The common tools of abuse seem to be isolation from friends, family and employment; constant surveillance; strict, detailed rules for behaviour; and restrictions on access to such basic necessities as food, clothing and sanitary facilities. According to media reports, perpetrators use the isolation and fear about the coronavirus to control and intimidate their victims. Some abusers are reported to be telling their victims that if they leave homes they are going to contact the virus; some are even stopping them from visiting hospitals for medical check-ups. 

Since the lockdown-restrictions were placed, according to the media, the domestic violence figures have risen and women and girls especially are vulnerable to the increasing domestic violence – where husbands, fathers and partners are the principal suspects.  The question is, is the Corona virus to be blamed for the increasing domestic violence? Has the pandemic created more numbers of violent perpetrators?  Actually, the virus has not produced more number of violent people. But it has indeed changed the situations in which, especially men can indulge in the abusive conducts. Some men justify that they are pushed to violence due to ‘Corona pressures.’ 

People don’t seem to need serious reasons to hurt and kill these days. Telling our partners to leave the house for the suspected symptoms of Corona virus is enough. However, since Corona virus itself hasn’t created more killers we cannot exonerate the behaviour of violent men by blaming the virus. The media has rightly placed the blame on the violent men instead of the virus. Men’s controlling and domineering behaviour, their sense of entitlement and belief that women are there to serve them seem to exacerbate the situation.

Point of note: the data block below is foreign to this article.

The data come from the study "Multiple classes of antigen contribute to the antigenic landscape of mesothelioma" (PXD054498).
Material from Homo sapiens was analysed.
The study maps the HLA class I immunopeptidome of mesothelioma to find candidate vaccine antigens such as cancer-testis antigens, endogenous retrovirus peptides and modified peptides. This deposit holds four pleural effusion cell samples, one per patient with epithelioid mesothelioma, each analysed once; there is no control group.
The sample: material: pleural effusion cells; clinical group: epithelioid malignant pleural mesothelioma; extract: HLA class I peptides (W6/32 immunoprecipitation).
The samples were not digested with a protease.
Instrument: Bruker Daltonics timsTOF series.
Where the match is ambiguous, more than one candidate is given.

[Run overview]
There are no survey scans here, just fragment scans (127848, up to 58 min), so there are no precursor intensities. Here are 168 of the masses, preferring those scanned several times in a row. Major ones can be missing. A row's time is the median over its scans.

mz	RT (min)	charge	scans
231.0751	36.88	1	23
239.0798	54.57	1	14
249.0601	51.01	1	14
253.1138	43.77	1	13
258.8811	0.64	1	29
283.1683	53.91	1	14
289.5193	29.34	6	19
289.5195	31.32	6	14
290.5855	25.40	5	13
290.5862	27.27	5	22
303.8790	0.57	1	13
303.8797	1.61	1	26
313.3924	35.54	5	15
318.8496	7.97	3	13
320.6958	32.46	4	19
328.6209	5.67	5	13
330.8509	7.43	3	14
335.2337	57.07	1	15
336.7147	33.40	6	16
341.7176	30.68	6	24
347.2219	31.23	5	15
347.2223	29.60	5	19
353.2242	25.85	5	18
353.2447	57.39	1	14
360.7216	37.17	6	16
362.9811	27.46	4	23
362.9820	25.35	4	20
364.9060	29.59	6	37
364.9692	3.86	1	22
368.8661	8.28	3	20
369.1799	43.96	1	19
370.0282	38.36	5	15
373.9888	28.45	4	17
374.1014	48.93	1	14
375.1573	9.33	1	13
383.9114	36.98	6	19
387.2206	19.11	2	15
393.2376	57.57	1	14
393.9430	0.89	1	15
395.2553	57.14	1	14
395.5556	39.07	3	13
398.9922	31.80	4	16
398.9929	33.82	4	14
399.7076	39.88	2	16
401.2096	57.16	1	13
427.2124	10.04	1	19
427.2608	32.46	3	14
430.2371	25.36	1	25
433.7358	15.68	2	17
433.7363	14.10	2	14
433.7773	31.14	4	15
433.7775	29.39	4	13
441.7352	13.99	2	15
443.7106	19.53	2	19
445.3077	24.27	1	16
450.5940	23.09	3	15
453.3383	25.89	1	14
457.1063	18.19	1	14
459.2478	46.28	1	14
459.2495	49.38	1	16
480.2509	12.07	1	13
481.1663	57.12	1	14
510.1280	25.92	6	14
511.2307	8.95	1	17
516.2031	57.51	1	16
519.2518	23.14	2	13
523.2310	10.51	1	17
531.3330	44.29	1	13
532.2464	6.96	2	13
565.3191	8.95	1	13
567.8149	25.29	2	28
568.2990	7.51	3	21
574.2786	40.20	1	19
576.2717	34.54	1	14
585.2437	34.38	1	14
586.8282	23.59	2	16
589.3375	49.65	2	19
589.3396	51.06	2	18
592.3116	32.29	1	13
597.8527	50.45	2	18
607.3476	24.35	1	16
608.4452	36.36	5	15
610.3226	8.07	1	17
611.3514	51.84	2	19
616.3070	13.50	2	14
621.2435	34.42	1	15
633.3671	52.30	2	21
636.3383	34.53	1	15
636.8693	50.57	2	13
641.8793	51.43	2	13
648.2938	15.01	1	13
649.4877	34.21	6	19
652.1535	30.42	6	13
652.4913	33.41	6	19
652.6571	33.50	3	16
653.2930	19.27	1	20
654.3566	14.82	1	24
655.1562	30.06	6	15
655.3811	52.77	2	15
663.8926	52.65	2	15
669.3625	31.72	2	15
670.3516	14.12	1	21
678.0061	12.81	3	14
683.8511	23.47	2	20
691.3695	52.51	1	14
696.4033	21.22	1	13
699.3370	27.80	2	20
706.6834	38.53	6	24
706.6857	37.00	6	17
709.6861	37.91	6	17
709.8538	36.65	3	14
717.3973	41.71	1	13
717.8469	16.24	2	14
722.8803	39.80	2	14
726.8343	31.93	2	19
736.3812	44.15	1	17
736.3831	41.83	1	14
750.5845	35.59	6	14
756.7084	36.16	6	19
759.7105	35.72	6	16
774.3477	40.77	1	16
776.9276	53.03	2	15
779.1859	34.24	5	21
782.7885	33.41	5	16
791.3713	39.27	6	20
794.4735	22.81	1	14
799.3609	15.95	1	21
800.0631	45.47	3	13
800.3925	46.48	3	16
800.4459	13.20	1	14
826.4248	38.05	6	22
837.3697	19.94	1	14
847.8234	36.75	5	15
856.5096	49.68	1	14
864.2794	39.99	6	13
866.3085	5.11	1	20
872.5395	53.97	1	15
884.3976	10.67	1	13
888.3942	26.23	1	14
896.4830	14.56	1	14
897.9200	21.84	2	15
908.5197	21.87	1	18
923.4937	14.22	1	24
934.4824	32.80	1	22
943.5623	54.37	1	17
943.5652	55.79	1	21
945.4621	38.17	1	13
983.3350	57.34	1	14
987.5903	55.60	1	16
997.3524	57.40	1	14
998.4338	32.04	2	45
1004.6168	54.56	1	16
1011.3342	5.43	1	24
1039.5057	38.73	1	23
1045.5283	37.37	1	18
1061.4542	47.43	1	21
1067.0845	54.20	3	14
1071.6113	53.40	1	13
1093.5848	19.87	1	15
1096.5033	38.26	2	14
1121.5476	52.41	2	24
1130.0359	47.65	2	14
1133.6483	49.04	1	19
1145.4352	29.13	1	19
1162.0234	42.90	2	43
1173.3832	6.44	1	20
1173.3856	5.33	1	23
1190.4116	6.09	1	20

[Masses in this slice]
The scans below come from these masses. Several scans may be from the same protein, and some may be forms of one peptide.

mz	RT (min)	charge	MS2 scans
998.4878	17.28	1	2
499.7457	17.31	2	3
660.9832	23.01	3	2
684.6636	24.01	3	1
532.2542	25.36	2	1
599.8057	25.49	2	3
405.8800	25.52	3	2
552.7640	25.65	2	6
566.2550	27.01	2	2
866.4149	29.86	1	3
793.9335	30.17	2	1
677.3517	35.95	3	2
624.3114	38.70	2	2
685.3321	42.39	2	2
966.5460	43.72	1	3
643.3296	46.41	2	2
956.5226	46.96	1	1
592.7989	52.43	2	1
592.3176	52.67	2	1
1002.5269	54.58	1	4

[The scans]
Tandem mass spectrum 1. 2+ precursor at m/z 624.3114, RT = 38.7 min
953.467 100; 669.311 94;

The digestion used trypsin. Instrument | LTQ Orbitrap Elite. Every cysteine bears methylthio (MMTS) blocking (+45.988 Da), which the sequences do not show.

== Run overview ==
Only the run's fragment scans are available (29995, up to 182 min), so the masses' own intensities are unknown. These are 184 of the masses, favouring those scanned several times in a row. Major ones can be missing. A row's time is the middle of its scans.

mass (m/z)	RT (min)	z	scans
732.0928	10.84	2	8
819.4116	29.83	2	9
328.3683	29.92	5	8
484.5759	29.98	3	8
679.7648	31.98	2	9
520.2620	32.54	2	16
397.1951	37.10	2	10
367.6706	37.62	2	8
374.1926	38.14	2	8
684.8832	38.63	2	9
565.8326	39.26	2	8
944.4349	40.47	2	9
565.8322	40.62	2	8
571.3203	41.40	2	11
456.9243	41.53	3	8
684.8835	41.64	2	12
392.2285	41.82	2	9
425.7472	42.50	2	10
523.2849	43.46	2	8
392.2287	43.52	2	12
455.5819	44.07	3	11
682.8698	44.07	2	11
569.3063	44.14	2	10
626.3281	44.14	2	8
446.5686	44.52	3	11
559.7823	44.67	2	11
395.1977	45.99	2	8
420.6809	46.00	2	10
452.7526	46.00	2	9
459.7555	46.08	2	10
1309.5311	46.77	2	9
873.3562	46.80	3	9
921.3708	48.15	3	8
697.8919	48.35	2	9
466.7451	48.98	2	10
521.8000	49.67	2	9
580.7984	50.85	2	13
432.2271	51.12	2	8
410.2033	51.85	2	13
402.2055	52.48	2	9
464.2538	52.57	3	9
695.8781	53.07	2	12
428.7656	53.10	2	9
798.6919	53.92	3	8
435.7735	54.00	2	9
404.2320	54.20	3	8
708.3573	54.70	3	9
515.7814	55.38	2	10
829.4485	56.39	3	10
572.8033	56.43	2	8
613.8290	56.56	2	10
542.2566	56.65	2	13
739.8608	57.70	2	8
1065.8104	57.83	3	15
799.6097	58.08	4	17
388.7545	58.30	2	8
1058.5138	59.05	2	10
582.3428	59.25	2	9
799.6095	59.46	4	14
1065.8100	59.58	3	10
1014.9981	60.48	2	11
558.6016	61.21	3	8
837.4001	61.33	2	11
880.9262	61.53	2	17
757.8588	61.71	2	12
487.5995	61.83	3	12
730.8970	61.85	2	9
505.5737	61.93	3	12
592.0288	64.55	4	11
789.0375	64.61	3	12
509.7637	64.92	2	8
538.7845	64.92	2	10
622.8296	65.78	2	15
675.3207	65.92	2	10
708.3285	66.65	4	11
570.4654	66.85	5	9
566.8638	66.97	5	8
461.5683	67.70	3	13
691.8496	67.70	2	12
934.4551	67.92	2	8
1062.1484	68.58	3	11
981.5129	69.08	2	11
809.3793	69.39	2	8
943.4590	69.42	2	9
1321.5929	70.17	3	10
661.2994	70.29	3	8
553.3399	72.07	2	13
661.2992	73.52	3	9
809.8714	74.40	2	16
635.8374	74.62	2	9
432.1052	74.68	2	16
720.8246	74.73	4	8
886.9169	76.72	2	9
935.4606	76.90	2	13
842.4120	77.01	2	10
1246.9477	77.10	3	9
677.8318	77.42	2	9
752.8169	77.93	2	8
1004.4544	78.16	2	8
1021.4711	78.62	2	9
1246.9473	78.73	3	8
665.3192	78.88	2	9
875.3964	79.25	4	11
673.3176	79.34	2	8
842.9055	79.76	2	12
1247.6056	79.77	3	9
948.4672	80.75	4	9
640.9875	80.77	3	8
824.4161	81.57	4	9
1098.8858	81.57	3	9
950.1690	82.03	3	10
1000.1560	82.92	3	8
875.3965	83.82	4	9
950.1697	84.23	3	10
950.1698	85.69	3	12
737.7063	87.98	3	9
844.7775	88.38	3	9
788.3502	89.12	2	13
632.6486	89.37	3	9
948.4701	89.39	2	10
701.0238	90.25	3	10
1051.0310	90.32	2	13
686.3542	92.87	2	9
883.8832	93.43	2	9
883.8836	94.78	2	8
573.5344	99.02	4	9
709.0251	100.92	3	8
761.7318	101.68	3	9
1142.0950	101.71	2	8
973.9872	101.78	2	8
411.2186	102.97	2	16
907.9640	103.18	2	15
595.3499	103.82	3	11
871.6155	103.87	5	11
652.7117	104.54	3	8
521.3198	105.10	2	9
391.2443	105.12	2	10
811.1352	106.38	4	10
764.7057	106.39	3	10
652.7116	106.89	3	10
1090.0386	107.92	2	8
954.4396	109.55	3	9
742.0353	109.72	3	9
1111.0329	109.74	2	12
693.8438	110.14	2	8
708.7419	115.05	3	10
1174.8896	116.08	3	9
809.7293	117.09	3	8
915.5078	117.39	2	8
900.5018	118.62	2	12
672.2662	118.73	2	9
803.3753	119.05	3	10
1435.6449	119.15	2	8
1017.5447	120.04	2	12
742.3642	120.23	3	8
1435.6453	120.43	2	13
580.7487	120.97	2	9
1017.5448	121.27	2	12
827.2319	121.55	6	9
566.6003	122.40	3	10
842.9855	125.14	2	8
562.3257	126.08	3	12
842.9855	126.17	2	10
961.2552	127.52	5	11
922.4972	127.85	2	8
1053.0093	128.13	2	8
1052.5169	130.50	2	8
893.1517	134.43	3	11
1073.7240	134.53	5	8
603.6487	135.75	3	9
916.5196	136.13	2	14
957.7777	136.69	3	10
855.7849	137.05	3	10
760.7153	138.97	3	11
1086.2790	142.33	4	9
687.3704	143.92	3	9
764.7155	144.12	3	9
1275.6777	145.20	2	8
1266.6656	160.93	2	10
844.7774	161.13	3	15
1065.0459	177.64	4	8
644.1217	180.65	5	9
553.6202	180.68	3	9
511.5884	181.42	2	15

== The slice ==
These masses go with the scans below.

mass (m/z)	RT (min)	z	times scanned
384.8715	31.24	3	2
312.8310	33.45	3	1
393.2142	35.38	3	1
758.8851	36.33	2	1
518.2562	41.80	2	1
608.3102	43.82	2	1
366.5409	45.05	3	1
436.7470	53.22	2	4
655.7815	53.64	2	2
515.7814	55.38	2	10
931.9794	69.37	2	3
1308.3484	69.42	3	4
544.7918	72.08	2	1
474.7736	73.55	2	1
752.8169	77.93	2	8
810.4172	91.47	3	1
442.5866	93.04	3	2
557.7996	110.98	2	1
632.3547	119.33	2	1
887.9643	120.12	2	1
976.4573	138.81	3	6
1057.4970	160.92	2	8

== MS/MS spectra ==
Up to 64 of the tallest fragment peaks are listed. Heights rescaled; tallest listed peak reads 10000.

There has already been a spike in women seeking help and support from domestic abuse worldwide. But more than that, we can anticipate a rise in number of complaints of domestic cases when the lockdown measures end and normalcy returns. This is because lockdowns make it more difficult for women to seek help and access grievance forums. Often, it is difficult even to make phone calls when they are trapped in the same house as the abusers. In worst cases, some women might not even have access to telephone or the internet services. The face-to-face support services which they have been accessing are often not readily available during the crises.